6. This was an interesting piece.

    Does it belong here?

    I’m 34-years old and Sinatra died when I was 16-years old, in 1998.

    How is he relevant to me?

    He’s not.

    Now, I can’t complain too much because it should be obvious to many that this is a curation site that focuses on old people.

    It’s run by an old person and most of the content is by older people. Rarely do we see content that will help us sell more books, which younger authors want. Overwhelmingly we get content that decries changes, points out dying industries, and does just about everything to placate older authors.

    There’s not much that’s appealing to me on this site these days.

    I’m sure others will jump on me for saying that, but it needs to be said.

    I hope the owner of this site thinks about that.

    • Maybe when you grow up you will realize everything isn’t about you and isn’t there to meet your needs. If you don’t find value in a site, why visit it?

      • Heh, surprised he didn’t whine about the pretty vacation pictures — or all those silly quotes … 😉

    • Greg, where on earth are you getting the idea that this is a marketing blog? Nowhere in the blog’s title or the description does it mention marketing or selling.

    • As an older person/author, I enjoy the variety of discussions on this site. And I appreciate that PG keeps the discussion open and civil.

    • I’m 33 years old and I adore Frank Sinatra’s music and this article was very interesting to me. Go take your cranky comments elsewhere, please.

    • Greg – TPV is what it is – my thoughts about authors, self-publishing and traditional publishing, expressed mostly through excerpt selection and sometimes via my commentary.

      TPV consciously breaks a lot of rules about blogs and social media, so don’t expect it to fall into a particular category or follow a conventional pattern.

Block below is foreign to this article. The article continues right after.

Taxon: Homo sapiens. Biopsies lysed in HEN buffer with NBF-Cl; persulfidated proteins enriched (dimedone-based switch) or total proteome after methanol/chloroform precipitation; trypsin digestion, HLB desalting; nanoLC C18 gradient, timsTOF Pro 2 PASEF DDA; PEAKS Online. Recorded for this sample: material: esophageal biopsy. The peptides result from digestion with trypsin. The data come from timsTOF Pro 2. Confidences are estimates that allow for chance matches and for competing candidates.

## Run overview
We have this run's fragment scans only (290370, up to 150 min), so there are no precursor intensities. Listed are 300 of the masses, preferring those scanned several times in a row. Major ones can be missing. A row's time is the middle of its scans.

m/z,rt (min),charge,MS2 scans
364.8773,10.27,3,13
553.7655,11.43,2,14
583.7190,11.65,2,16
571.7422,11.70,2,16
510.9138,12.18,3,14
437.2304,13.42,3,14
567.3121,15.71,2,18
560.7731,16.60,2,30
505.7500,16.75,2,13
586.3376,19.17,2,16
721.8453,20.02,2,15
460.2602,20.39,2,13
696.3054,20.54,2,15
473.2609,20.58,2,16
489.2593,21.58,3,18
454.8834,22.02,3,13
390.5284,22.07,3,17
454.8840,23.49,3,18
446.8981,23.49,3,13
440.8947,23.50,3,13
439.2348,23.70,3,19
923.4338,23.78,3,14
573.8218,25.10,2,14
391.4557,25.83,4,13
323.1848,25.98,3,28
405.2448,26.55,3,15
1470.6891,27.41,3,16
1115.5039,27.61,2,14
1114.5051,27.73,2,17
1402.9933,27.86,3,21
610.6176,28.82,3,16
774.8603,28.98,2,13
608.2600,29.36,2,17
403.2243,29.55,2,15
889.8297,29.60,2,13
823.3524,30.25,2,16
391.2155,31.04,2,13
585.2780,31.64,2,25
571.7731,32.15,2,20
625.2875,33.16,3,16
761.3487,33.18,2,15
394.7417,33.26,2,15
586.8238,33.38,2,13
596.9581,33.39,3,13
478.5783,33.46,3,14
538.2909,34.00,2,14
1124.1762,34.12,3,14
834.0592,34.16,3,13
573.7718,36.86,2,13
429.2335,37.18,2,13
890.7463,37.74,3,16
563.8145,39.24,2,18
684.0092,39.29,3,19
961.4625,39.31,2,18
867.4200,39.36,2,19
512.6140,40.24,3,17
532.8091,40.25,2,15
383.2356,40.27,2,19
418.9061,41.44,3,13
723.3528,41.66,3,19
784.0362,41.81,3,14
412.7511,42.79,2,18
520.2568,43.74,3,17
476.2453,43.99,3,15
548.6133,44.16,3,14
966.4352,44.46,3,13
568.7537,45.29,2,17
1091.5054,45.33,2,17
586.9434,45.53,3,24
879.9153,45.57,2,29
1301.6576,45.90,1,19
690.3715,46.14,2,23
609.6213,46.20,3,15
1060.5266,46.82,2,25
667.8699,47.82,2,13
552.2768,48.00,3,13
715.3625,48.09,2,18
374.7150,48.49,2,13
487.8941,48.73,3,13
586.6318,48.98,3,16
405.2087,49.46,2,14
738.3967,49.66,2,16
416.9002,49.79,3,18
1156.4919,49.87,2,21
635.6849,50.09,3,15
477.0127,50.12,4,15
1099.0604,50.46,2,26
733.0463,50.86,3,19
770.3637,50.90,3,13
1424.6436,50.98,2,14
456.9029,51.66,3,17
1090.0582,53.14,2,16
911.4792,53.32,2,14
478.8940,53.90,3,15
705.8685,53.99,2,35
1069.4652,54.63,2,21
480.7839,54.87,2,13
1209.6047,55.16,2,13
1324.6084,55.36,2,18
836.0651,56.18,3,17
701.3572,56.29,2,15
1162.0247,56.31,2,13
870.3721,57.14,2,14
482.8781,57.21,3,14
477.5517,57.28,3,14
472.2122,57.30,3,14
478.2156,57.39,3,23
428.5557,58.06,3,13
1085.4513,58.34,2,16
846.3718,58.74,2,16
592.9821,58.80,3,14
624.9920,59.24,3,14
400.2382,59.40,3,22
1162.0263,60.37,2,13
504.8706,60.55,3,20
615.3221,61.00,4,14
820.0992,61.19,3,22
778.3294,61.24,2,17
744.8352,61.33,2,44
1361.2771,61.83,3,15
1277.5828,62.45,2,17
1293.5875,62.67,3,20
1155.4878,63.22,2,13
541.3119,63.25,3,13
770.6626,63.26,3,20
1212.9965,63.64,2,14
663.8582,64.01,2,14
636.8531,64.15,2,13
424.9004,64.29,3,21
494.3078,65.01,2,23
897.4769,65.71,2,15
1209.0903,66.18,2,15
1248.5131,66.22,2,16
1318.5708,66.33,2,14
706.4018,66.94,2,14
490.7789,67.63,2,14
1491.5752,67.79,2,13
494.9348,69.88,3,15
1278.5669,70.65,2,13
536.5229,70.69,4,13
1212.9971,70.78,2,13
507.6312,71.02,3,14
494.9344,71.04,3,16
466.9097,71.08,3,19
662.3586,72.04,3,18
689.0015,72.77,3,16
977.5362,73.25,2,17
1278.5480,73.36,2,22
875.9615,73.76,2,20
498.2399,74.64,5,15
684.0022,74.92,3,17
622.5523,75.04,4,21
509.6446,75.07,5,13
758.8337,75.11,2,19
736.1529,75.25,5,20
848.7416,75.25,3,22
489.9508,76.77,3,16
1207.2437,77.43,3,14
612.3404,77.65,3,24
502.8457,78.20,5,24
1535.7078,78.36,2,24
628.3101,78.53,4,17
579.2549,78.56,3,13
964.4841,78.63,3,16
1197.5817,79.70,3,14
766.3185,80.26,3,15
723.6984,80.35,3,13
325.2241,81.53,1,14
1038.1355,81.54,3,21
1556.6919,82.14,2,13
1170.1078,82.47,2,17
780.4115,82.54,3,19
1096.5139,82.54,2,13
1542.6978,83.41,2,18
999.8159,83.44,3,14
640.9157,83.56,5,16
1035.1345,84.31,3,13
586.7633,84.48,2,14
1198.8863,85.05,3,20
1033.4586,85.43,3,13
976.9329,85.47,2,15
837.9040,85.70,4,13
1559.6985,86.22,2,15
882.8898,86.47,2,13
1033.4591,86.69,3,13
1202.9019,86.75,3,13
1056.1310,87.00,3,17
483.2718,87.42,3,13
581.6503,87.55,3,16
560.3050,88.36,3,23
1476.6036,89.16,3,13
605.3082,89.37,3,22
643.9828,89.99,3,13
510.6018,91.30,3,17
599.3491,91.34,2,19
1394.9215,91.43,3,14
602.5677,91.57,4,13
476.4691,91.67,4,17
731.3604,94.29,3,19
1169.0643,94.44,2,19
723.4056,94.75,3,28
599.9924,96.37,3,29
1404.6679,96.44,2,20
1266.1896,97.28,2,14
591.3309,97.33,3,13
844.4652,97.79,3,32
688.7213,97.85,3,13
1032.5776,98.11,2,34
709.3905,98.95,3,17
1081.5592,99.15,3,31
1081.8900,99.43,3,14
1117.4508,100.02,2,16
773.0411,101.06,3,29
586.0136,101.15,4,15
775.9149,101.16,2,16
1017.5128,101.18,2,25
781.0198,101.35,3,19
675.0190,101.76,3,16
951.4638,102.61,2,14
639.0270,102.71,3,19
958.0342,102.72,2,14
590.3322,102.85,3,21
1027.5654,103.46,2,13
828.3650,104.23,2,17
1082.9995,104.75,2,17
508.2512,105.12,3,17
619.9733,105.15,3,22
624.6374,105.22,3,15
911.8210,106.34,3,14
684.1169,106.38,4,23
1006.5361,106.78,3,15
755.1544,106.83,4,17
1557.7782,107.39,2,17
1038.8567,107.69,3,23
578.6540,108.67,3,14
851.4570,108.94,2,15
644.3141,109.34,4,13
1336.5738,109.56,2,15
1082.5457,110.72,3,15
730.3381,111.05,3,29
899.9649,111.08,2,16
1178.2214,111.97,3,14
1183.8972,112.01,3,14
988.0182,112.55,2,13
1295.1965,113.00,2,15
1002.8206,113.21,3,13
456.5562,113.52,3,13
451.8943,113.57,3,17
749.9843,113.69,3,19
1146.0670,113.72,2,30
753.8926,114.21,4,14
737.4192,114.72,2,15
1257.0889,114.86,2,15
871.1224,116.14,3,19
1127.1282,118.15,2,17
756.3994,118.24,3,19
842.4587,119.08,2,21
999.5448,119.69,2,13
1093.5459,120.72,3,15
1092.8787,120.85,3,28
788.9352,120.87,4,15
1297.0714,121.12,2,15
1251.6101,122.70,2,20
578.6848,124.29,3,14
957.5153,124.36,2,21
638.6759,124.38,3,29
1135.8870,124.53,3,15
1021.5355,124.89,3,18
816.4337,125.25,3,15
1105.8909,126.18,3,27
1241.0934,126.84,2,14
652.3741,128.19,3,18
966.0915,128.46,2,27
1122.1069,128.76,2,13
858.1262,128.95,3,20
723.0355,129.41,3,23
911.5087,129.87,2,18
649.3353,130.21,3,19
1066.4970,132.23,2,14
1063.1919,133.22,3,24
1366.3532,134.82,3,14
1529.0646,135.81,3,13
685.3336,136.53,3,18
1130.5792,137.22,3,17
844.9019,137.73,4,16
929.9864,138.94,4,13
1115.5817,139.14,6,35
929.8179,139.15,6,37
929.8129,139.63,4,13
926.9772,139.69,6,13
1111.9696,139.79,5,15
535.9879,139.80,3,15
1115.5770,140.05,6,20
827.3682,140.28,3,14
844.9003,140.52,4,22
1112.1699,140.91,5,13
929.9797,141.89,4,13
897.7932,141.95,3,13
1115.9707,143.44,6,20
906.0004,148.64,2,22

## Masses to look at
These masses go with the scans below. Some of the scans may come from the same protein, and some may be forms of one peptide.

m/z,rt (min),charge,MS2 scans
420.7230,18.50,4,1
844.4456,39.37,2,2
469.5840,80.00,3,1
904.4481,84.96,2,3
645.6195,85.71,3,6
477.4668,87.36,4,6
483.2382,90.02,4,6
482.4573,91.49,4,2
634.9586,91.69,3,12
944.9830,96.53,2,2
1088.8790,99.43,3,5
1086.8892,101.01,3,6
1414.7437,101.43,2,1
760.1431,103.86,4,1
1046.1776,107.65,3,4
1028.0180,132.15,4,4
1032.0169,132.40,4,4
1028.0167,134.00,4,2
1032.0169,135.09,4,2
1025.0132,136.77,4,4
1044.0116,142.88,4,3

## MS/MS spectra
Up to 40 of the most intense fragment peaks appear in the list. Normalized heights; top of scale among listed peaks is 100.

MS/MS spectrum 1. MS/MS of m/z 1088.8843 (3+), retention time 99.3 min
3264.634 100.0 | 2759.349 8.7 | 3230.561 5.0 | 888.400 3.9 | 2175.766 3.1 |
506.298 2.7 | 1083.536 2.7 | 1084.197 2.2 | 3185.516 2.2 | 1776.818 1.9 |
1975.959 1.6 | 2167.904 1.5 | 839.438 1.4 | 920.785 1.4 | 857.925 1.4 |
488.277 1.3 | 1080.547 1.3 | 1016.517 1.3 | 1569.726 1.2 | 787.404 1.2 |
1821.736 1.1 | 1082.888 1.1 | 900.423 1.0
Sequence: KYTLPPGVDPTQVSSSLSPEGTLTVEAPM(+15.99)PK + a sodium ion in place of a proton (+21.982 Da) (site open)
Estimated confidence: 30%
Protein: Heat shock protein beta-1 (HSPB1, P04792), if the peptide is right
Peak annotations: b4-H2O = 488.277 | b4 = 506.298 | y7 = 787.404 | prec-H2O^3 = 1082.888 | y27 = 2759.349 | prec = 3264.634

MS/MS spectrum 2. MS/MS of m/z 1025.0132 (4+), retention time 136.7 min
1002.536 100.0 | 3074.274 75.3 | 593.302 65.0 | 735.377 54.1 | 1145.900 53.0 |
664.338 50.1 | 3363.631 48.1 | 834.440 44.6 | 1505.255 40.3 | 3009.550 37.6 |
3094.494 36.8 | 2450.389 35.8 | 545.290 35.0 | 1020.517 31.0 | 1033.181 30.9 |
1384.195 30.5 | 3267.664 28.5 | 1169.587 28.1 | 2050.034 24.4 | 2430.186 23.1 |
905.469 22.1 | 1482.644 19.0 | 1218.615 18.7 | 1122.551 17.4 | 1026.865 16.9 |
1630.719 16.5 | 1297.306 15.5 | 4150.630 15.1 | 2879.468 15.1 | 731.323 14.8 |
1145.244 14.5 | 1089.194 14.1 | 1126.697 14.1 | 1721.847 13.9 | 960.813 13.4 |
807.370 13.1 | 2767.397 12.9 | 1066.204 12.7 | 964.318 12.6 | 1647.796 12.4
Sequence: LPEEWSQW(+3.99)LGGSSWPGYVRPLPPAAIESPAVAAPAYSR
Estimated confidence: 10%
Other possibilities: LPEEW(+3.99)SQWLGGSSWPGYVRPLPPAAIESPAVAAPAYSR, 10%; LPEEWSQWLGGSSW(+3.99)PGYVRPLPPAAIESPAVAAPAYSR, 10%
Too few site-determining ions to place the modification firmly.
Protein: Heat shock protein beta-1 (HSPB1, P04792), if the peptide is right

TPV is definitely not trying to be all things to all authors. There are plenty of other online resources that follow more accepted practices that may suit your needs better than this one.

      The New Yorker article was an extended review of an exhaustive biography about Sinatra. For me, it was interesting because of the author’s approach to illuminating a unique and still-controversial artist.

      Sinatra’s story is one that tracks the flame-outs of artists and other celebrated figures that came before him and those who will continue to appear over and over in the future.

    • I’d say amongst men, a tin horn is sent to shovel offal, that is wet slop in the corrals that stinks bad… for insulting people without necessity. Or run off the ranch to go whine in the mines where the old timers would as soon leave them in the cart head first, lol, as bring them back up to blue sky.

      Really, Id like to know, man to man. What makes you Greg, take the time to be foul toward human beings here who have done nothing to offend?

      The article is about a book and an author and a subject. This is a blog about same. Assume you have a keyboard and can scroll on track pad, right on by anything you like. But setting all that aside..

      what were you hoping for in response by writing screed and squeezing it out here? I’d like to know. Otherwise your remarks are quite muddled/puzzling.

  7. I never really “got” Sinatra or Elvis, like a lot of people did. I know they were musical geniuses, but something just didn’t click with me. Not to say that I didn’t appreciate a lot of their music, but I never got the hero (or near-hero) worship.

  8. Shakespeare died in 1616, so he must be irrelevant to me. Now excuse me while I go find some college campus where I can whine about all those micro-aggressions screwing up my life.

    Dan

    Oh, wait.

  9. I read TPV every morning with my wake up coffee. I enjoy the articles, and if I find one or two that don’t interest me, I just scroll down to the next one. Does that make me old? No, and by the way, Ageism is a form of discrimination, so let’s not insult people over 34 in this group. PG, love your site.